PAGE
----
The reaction rate of a given reaction j, 𝑟𝑗 can be related with are the forward and backwards reaction constants for a given reaction j, 𝑘𝑓,𝑗 and 𝑘𝑏,𝑗 , respectively, and the component molar concentration of the reactants and products by (Eq. 6): 𝑟𝑗 𝑘𝑓,𝑗 𝐶𝑟𝑒𝑎𝑐 𝑘𝑏,𝑗 𝐶𝑝𝑟𝑜𝑑 (6) The energy balance is as shown in (Eq.6): 𝑑 𝑑𝑧 [𝑞𝐴] 𝑞𝑒𝑥𝑡 2𝜋𝑅𝑒𝑥𝑡 Figure 4 - Schematic of the modelled SRT-VI coil. (7) Where 𝑞(𝑧) represents the heat flux and 𝑅𝑒𝑥𝑡 represents the outside radius of the tube, through Table 1 - Coil geometry details. which the heat flux 𝑞𝑒𝑥𝑡 is exchanged, at a rate Pass given by Stefan-Boltzmann law (Eq. 8): 4 4 𝑞𝑒𝑥𝑡 ε σ(𝑇𝑓𝑙𝑎𝑚𝑒 TMT ) 0 1 horizontal 2 2a (8) Nº. tubes 4 4 1 1 1 ID (cm) 5.08 5.08 10.16 10.16 10.16 OD (cm) 6.34 6.35 11.43 11.43 11.43 Which relates the external heat flux with the effective temperature produced by the flames in the furnace burners (𝑇𝑓𝑙𝑎𝑚𝑒 ) and the tube metal Table 2 - Furnace operating conditions. temperature TMT. Furnace operating conditions Number of coils Naphtha feed rate Steam:Oil ratio Residence time CIT COT COP Firing type 4. Steam cracking furnace A mathematical model of a naphtha cracking furnace with a SRT-VI coil is developed, which will be used to simulate typical operation and to compare the model predictions to data. Unit 𝑡𝑜𝑛𝑛𝑒/ℎ 𝑠 𝑏𝑎𝑟 𝑎𝑏𝑠 24 36.0 0.50 0.22 620 835 1.70 Bottoms Wall Typical geometry and operating conditions of the coil were taken from available literature [9]. Figure 4 shows the coil design. 5. Furnace Simulation Table 1 shows the geometry details for the The modelled coil is used to validate kinetic modelled coil (ID and OD represent inner and mechanisms found in literature [7] [8] and outer diameter of the coil). compare the model predictions with typical Table 2 shows the main operating conditions industrial yields. for the modelled furnace. 5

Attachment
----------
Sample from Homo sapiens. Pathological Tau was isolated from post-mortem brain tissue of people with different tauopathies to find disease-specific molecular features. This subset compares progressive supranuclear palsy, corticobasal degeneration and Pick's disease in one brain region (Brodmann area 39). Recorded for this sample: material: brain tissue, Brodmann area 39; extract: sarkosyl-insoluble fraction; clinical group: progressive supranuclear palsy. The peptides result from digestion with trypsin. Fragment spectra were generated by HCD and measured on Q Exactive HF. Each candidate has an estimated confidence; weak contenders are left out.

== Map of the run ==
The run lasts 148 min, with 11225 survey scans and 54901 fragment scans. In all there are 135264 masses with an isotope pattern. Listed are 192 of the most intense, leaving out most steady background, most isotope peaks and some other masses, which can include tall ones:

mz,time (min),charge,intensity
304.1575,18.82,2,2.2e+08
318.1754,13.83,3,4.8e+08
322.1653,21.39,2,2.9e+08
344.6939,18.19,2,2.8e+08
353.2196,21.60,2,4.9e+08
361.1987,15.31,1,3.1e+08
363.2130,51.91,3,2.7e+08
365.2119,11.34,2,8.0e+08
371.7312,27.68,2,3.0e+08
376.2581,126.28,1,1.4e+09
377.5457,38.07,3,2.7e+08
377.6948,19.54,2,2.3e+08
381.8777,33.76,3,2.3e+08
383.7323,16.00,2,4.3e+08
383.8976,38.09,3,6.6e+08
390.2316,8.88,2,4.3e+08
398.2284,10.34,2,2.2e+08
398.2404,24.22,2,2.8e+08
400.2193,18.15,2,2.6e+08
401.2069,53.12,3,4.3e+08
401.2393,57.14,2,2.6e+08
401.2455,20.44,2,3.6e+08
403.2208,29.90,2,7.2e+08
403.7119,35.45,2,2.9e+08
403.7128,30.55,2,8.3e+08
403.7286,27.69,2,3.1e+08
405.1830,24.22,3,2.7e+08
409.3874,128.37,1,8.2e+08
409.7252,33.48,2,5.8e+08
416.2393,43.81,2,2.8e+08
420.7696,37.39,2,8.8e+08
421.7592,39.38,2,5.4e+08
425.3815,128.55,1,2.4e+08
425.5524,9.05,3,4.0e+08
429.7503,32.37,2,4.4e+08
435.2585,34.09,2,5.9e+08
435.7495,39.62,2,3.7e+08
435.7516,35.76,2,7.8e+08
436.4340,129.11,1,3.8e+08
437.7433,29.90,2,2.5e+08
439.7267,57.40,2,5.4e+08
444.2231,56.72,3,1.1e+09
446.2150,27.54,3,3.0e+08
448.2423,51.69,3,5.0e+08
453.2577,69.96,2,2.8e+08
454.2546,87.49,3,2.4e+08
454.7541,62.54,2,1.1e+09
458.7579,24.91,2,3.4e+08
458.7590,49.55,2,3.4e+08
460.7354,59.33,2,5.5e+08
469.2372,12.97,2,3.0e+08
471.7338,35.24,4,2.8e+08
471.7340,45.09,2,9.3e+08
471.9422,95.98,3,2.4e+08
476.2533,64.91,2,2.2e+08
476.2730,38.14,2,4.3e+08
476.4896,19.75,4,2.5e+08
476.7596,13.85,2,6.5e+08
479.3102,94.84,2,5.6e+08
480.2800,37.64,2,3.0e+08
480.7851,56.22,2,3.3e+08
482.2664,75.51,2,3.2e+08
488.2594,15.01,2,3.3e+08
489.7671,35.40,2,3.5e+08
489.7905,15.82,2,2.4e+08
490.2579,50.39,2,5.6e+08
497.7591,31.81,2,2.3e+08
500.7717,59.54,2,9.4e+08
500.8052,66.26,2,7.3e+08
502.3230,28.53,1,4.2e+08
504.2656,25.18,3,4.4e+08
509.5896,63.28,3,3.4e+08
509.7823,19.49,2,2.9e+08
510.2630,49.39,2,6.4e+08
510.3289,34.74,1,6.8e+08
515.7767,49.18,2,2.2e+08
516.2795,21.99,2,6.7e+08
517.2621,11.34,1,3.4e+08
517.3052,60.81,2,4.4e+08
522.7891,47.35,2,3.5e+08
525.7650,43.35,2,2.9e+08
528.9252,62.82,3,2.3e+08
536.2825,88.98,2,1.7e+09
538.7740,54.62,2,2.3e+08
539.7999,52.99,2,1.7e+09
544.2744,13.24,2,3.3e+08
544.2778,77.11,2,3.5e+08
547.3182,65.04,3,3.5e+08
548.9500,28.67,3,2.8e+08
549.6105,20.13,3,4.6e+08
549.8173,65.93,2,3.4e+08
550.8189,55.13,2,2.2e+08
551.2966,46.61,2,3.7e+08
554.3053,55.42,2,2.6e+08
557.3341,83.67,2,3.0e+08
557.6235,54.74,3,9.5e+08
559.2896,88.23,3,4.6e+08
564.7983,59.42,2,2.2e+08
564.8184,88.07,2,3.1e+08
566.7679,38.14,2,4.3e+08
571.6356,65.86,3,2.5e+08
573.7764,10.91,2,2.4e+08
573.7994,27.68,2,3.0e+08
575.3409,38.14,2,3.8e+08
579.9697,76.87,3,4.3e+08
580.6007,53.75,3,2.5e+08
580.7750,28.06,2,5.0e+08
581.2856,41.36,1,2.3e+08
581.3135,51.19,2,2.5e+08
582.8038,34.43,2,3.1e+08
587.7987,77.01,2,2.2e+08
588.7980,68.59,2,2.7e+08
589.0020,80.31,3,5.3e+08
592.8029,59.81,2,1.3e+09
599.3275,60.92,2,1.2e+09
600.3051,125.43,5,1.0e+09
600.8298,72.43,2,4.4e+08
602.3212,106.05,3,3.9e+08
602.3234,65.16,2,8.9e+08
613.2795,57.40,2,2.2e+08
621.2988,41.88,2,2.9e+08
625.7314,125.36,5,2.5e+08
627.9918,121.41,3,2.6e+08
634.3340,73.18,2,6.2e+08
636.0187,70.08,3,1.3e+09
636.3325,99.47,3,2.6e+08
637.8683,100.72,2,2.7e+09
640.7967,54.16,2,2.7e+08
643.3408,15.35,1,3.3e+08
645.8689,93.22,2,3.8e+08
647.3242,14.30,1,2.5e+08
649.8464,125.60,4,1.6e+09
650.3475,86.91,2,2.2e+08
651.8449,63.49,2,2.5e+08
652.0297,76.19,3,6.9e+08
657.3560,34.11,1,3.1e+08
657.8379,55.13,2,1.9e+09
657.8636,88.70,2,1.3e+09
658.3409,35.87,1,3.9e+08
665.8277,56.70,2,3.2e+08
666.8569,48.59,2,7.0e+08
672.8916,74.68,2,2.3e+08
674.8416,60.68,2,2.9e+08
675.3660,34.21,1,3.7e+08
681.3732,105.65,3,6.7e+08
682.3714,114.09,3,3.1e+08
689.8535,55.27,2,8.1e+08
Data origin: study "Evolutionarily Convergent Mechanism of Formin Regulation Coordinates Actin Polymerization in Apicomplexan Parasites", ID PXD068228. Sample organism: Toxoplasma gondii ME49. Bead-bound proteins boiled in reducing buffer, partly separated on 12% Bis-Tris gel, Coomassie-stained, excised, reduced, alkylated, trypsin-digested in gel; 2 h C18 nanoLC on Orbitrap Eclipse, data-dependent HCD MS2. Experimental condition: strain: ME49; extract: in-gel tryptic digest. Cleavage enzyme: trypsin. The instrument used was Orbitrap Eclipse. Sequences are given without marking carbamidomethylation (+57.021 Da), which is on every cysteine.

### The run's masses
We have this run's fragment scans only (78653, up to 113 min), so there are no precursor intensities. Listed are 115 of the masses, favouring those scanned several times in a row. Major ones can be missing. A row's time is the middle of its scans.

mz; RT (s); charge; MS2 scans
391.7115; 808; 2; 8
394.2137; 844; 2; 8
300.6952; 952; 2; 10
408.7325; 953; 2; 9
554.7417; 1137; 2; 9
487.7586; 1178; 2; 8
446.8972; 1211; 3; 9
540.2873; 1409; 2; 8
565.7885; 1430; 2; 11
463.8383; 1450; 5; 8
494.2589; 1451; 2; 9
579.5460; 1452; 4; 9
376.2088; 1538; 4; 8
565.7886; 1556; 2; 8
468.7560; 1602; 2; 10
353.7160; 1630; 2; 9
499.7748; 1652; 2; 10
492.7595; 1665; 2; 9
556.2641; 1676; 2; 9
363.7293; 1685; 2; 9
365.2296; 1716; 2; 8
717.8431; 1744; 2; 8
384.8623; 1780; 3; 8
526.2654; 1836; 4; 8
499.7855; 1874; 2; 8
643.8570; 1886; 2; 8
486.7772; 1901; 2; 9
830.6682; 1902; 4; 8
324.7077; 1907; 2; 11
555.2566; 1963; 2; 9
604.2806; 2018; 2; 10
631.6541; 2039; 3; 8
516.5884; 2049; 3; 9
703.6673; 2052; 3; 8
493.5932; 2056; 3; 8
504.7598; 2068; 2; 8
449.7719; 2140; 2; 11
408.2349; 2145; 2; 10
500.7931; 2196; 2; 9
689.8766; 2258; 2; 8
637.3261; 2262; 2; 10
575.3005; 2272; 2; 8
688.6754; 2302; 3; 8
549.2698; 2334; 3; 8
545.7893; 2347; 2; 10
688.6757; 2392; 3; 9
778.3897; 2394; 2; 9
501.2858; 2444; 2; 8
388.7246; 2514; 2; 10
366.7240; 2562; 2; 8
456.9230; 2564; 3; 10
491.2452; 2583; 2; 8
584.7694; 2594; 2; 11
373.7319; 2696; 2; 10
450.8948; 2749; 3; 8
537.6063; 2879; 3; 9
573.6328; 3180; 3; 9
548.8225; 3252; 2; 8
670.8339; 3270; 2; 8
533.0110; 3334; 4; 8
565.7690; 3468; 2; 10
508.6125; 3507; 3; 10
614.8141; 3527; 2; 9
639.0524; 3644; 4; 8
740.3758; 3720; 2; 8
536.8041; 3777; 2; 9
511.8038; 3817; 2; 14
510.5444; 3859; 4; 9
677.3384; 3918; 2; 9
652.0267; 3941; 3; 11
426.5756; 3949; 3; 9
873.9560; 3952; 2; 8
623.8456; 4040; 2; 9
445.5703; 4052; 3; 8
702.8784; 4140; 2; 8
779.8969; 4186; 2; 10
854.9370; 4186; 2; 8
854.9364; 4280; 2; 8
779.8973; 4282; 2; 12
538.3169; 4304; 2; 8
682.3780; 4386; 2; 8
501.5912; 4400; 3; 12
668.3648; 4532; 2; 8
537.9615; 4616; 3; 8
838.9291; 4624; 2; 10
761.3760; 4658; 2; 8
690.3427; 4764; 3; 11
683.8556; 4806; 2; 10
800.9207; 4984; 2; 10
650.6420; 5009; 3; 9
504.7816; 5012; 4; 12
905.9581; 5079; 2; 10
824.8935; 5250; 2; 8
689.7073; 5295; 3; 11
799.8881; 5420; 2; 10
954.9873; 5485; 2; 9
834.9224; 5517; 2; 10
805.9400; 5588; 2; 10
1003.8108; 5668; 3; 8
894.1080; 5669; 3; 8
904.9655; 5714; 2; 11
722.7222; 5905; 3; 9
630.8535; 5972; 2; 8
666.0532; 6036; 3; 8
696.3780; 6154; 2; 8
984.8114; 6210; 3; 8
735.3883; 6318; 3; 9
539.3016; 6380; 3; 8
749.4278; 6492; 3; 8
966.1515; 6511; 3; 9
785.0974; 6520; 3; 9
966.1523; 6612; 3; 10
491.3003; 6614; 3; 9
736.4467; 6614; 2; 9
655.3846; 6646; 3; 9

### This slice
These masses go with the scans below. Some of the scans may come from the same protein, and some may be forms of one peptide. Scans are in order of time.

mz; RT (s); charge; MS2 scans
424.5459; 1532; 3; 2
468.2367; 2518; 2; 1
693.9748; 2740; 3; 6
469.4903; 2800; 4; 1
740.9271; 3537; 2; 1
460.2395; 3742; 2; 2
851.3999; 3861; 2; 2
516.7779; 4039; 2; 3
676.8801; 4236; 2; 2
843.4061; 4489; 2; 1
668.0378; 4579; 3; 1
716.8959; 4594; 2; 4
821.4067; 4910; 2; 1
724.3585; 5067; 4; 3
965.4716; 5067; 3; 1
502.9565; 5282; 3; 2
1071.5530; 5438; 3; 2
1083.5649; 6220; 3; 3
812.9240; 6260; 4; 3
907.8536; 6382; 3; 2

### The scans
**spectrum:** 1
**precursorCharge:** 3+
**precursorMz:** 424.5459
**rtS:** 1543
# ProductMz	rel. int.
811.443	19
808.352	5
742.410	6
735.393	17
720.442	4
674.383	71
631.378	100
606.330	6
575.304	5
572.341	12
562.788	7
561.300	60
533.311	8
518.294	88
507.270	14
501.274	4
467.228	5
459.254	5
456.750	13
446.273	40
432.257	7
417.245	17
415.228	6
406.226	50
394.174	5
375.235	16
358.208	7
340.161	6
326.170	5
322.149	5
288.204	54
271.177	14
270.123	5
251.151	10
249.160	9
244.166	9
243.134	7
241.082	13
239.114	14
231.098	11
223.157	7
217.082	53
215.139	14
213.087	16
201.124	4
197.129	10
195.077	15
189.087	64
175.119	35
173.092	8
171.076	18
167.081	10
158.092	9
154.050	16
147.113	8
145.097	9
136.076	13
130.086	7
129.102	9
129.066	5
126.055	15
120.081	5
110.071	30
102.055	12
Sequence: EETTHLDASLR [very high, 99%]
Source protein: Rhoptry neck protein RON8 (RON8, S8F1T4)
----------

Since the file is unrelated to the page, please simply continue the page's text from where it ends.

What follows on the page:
Table 3 shows predictions of the furnace mismatch in the yields between the initial model model (for both the Towfighi and Joo kinetics) for prediction and data. The added reactions are from the yields of the main components and their the kinetic schemes of Towfighi and Belohlav [10]. comparison with typical yields for naphtha Table 4 shows the added reactions for acetylene, cracking units. Table 5 for benzene and Table 6 for toluene. The reactions whose kinetic parameters were Table 3 - Simulation results and comparison with typical yields for naphtha cracking. adjusted are from the Joo scheme are from the Joo scheme. Table 7 shows the tuned reactions. Component yields (%) Typical data Towfighi Joo Hydrogen Methane Ethylene Ethane Propylene n-butane 1-butene 1,3-butadiene n-pentane i-pentane n-hexane i-hexane Benzene Toluene Xylene n-nonane 0.87 14.36 27.62 3.53 17.51 1.35 5.77 5.70 1.10 0.97 0.48 0.43 5.61 3.67 2.80 1.87 0.25 9.64 21.60 0.10 6.75 0 0.03 6.07 6.32 1.66 3.93 0.89 0.98 1.52 2.31 2.10 0.27 9.12 25.91 3.72 19.70 0.35 11.95 4.64 1.17 2.15 1.08 3.77 0.60 1.87 2.26 5.98 Table 4 - Added reactions for acetylene. Source Added Reaction Towfighi (reaction 103) Towfighi (reaction 142) Towfighi (reaction 144) Belohlav (reaction 56) Towfighi (reaction 74) Towfighi (reaction 76) Belohlav (reaction 19) C2 H2 H C2 H3 C2 H2 H2 C2 H4 C2 H2 C4 H6 C6 H6 H2 C2 H2 C2 H4 C4 H6 C2 H3 C2 H2 H C3 H5 C2 H2 CH3 C2 H4 C2 H2 H2 Table 5 - Added reactions for benzene. The results show that neither of the kinetics Source Added Reaction Towfighi (reaction 143) Belohlav (reaction 9) Belohlav (reaction 35) C4 H6 C2 H2 C6 H6 H2 C4 H6 C2 H4 C6 H6 2H2 CH3 C6 H5 H2 C6 H6 CH4 can accurately predict typical yields, but it is Table 6 - Added reactions for toluene. noticeable that the kinetics from Joo seem to be a Source Added Reaction Belohlav (reaction 10) Belohlav (reaction 36) 𝐂𝟒 𝐇𝟔 𝐂𝟑 𝐇𝟔 𝐂𝐇𝟑 𝐂𝟔 𝐇𝟓 𝟐𝐇𝟐 𝐂𝐇𝟑 𝐂𝐇𝟑 𝐂𝟔 𝐇𝟓 𝐇𝟐 𝐂𝐇𝟑 𝐂𝟔 𝐇𝟓 𝐂𝐇𝟒 better match, predicting much closer yields than the kinetics from Towfighi. From the main products, the predictions for benzene and toluene have a significant gap, when compared to typical yields. Table 7 - Tuned reactions from the Joo scheme. 5.1 Kinetic tuning To further improve the yield predictions, the kinetic scheme from Joo (chosen over Towfighi for presenting better predictions for product distribution) is extended by adding additional reactions. The kinetic parameters of few reactions Reaction Tuned reaction 34 67 79 95 114 160 191 228 1 C3 H7 C2 H4 CH3 1 C5 H11 C2 H4 1 C3 H7 i C6 H13 C2 H4 1 C4 H9 1 C7 H15 C2 H4 1 C5 H11 1 C8 H17 C2 H4 1 C6 H13 5 MP2 C2 H4 i C4 H9 6 MH2 C2 H4 i C5 H11 7 MHP2 C2 H4 5 MP2 Tuning factor Table 8 shows predictions of the furnace are tuned, by manually adjusting the pre- model (using the improved Joo kinetics) for the exponential factor of certain reactions (multiplying yields of the main components and their by a tuning factor). The reactions for kinetic comparison with typical yields. parameter adjustment are chosen based on the 6 1.25 1.25 1.25 1.50 2.00 1.50 1.50 2.00